Financial decision-makers must find answers to important questions, including;

• What long-term investments should the firm undertake (capital budgeting) and how will investment and finance decisions affect the firm’s value (valuation)?

• How can cash be raised for the required investments? This is known as the ‘financing decision’ (cost of capital, capital structure and leasing).

• How will the firm manage its day-to-day cash and financial affairs (short-term financing and net working capital)?

The Capital Budgeting Mini Case presents a financial decision of acquiring another corporation. Two choices are available; Corporation A and Corporation B, the cost of each choice is $250,000, and acquiring both corporations is not an option. The primary goal of any company is to create value for its shareholders and as such, the most important job of the financial manager is to create value from the company’s capital budgeting,

Financial managers must be particularly aware of the timing of cash flows (the ‘time value of money’) and associated risks. This financial decision-maker will use projected cash flows to determine whether acquiring Corporation A or Corporation B (i.e. NPV and IRR) is the best choice. If acquisition does not generate positive cash flow, the company is effectively providing finance for the acquired corporation.

Capital Budgeting Decisions

Many business opportunities involve sacrificing current earnings for future profits (opportunity cost). For the acquisition to be worth pursuing, it must generate a higher rate of return than what could be earned in the capital markets (Jaffe et al., 2002:200). When assessing capital budgeting projects, financial decision makers typically use discounted cash flow methods such as Net Present Value (NPV) or Internal Rate of Return (IRR).

Net Present Value (NPV)

The most commonly used technique for financial decision making is Net Present Value (NPV) analysis. NPV is the present value of future cash returns, discounted at the appropriate market interest rate, minus the present value of the cost of investment. NPV includes the current cost of the investment in determining its value and not simply what it will return. The NPV rule that should be used by decision-makers is that an investment is worth making if it has a positive NPV and should be rejected if it has a negative NPV. An investment with a positive NPV is worth undertaking because doing so is essentially the same as receiving cash payments equal to the NPV (Jaffe et al., 2002:59,926).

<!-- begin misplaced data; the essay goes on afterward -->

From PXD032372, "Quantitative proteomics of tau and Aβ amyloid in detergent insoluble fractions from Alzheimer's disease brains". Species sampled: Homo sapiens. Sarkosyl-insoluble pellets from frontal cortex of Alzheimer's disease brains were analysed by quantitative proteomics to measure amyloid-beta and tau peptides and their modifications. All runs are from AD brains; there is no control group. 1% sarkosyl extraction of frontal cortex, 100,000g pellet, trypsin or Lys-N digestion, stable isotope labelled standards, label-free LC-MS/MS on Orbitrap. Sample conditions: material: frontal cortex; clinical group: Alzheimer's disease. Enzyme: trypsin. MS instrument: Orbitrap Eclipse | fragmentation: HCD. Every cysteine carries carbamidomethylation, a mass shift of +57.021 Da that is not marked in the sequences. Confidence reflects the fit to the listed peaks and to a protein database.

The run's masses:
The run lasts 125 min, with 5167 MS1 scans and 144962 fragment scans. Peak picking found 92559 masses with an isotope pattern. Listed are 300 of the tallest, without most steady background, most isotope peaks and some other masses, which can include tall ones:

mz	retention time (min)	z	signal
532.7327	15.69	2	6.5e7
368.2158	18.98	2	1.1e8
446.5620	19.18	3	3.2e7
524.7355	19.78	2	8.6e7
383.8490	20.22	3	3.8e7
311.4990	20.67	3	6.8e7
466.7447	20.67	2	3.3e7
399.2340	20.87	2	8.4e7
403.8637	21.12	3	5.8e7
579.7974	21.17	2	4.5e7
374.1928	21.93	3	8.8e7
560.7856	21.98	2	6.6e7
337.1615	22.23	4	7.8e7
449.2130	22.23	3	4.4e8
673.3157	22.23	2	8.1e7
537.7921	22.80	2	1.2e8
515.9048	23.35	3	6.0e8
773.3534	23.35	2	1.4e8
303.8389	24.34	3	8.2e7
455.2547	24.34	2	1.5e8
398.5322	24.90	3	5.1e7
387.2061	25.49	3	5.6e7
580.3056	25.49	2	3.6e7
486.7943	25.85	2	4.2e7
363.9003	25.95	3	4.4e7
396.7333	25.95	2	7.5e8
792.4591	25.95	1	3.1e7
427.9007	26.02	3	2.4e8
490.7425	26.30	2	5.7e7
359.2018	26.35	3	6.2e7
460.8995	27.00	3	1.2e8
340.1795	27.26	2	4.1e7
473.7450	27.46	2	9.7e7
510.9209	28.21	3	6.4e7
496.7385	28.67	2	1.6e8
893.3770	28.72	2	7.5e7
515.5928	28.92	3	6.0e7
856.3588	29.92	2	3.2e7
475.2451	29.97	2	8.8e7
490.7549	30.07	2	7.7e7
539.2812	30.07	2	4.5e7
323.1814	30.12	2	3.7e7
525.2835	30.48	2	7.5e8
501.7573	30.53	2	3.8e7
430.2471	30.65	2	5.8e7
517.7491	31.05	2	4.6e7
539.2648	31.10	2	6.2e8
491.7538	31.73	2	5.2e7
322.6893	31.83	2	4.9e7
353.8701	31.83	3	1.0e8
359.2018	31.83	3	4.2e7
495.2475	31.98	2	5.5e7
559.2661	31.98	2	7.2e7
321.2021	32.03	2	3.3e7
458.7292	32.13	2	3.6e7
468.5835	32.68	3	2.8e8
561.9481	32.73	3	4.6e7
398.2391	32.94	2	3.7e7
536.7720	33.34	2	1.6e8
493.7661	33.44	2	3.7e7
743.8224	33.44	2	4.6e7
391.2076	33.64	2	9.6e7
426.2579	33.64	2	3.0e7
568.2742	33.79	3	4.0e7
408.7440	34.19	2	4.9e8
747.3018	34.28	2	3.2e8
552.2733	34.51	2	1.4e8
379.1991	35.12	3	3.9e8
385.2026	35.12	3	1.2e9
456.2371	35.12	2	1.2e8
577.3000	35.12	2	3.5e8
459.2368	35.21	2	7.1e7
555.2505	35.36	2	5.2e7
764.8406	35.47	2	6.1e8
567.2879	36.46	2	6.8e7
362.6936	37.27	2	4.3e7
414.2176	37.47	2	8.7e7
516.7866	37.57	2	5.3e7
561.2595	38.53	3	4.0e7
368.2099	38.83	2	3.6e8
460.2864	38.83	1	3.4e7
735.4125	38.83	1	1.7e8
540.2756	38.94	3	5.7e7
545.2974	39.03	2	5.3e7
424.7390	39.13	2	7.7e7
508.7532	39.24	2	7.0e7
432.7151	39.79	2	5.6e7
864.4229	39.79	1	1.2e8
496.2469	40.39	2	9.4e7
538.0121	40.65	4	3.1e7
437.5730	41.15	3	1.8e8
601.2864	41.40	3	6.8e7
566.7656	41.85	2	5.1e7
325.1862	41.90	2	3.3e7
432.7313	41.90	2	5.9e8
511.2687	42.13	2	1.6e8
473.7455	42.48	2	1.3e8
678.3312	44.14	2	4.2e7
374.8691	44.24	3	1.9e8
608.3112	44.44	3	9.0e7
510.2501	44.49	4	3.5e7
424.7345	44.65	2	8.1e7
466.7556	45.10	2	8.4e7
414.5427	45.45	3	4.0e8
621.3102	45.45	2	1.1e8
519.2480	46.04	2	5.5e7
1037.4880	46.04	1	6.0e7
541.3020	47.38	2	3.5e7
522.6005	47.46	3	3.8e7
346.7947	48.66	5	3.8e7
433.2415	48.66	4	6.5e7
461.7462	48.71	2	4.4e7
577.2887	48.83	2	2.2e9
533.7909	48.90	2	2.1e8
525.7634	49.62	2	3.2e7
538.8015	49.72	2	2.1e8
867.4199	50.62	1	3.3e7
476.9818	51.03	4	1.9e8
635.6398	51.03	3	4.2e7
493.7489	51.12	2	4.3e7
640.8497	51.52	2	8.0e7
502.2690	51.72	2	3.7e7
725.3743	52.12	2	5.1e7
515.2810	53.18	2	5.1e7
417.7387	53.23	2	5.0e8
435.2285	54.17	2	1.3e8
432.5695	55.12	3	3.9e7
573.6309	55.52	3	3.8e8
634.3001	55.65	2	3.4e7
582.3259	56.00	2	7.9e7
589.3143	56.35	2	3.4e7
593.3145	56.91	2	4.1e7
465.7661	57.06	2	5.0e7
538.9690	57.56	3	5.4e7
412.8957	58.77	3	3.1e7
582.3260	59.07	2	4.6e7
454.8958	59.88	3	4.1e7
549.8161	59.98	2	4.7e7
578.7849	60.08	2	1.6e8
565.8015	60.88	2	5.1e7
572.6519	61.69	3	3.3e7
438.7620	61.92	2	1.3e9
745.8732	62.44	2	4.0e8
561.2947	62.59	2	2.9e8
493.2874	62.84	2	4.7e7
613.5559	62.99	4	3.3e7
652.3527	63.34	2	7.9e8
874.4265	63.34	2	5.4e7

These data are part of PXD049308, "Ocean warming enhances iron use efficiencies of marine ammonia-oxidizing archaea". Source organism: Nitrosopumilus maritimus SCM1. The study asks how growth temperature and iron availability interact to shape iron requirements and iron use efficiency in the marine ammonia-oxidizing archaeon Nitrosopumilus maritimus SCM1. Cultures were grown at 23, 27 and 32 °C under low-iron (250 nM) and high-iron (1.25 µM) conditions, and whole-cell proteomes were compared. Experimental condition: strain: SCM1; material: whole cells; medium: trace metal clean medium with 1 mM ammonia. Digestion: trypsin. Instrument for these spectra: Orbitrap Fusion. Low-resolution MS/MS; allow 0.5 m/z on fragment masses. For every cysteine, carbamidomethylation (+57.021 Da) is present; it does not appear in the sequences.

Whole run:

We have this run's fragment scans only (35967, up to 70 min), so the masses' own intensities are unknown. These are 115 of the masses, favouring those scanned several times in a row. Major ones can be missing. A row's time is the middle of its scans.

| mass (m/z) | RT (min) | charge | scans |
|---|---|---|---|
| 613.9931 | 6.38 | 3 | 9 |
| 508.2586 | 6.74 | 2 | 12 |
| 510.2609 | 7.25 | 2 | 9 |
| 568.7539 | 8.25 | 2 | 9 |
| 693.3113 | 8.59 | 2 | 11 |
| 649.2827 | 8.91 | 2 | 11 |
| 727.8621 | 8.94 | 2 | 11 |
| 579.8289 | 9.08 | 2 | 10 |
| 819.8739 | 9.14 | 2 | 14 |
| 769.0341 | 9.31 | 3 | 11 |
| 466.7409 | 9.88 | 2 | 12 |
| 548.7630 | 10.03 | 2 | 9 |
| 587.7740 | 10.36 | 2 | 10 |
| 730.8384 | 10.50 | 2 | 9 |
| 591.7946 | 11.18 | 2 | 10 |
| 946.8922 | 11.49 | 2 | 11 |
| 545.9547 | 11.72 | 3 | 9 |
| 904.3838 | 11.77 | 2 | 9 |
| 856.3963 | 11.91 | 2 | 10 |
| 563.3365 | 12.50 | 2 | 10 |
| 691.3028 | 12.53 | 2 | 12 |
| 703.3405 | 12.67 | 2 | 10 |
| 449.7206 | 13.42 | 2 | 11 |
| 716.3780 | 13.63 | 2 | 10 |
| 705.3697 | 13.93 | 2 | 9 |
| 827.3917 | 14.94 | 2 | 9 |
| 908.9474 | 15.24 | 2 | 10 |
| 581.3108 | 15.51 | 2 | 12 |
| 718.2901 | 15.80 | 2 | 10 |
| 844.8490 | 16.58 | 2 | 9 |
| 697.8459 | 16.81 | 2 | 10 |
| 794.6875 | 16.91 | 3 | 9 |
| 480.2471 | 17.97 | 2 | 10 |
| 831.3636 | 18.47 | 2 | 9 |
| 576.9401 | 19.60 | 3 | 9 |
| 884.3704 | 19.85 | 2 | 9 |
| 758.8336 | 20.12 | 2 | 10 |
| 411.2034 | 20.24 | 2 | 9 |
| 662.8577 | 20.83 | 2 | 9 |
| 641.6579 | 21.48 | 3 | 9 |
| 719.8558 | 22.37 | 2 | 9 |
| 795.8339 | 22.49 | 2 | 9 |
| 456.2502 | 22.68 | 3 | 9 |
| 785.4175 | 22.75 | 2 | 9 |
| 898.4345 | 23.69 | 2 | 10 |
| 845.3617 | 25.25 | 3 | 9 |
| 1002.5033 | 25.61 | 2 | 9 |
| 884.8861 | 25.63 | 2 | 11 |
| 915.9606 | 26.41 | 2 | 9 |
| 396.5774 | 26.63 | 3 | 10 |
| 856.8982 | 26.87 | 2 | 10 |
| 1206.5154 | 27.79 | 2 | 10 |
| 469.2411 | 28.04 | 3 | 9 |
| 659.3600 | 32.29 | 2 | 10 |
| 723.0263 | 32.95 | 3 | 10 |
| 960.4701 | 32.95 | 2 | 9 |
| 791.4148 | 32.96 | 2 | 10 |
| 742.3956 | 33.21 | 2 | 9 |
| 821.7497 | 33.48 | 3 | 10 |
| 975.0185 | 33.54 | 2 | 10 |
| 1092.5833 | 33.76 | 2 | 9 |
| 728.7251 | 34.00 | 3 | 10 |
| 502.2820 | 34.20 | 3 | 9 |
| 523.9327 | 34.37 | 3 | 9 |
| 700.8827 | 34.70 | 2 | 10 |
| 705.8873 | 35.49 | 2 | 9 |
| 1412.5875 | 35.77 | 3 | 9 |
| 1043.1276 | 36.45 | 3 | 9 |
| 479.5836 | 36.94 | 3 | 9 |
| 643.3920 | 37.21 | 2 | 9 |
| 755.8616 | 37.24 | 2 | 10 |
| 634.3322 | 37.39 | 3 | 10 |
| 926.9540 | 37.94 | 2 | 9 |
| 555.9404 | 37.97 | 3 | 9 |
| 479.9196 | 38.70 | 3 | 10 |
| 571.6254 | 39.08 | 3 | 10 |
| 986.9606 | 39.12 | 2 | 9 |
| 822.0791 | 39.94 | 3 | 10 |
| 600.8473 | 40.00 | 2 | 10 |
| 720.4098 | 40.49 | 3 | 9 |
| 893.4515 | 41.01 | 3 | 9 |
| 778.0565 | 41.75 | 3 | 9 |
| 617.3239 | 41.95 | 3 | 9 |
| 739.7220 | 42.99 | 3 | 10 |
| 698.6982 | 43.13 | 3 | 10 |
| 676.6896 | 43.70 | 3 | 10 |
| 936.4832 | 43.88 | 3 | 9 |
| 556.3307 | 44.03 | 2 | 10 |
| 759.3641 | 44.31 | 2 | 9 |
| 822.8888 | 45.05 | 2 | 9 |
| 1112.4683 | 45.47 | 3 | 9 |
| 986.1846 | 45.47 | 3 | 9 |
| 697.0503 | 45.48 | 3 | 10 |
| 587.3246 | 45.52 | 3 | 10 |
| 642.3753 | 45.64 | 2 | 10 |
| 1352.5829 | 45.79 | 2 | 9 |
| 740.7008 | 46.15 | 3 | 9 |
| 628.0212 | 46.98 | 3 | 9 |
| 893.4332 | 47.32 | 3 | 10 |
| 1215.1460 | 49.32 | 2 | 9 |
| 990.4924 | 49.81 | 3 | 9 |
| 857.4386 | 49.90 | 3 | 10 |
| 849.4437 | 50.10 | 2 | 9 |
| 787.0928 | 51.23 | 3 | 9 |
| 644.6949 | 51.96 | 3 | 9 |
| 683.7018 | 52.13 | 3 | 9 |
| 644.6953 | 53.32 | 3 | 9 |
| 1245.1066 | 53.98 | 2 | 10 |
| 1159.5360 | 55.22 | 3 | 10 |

Using the discount rate as the required rate of return, the net present value of an investment is the present value of the cash inflows minus the present value of the cash outflows. A more common way of expressing this is to say that the net present value (NPV) is the present value of the benefits (PVB) minus the present value of the costs (PVC)

NPV = PVB - PVC

To calculate the NPV (Net Present Value), I discounted the cash flow at discount rate of 10% for Corporation A and a discount rate of 11% for Corporation B. By using the discount rate I conducted a test to see if the project is expected to earn our minimum desired rate of return. Here are my decision rules:

If the NPV is: Benefits vs. Costs Should we expect to earn at least

our minimum rate of return? Accept the

investment?

Positive Benefits > Costs Yes, more than Accept

Zero Benefits = Costs Exactly equal to Indifferent

Negative Benefits < Costs No, less than Reject

In the Capital Budgeting Mini Case, Corporation A’s NPV is equal to 20,979 and Corporation B’s NPV is equal to 40,252. Corporation B is the better selection because:

(1) The benefits are greater than the costs

(2) Expect to earn at least the minimum rate of return and more

Whilst, Jaffe et al. (2002:140,157) argue that “the NPV approach is the best one for evaluating capital budgeting projects” alternative methods exist, of which the Internal Rate of Return (IRR) method has “redeemable qualities”. IRR is the rate at which the NPV of the project is equal to zero and investment decision becomes “accept the project if IRR is greater than the discount rate, [and] reject the project if IRR is less than the discount rate” (Jaffe et al., 2002:147). Jaffe et al. (2002:146) argues that IRR is the “most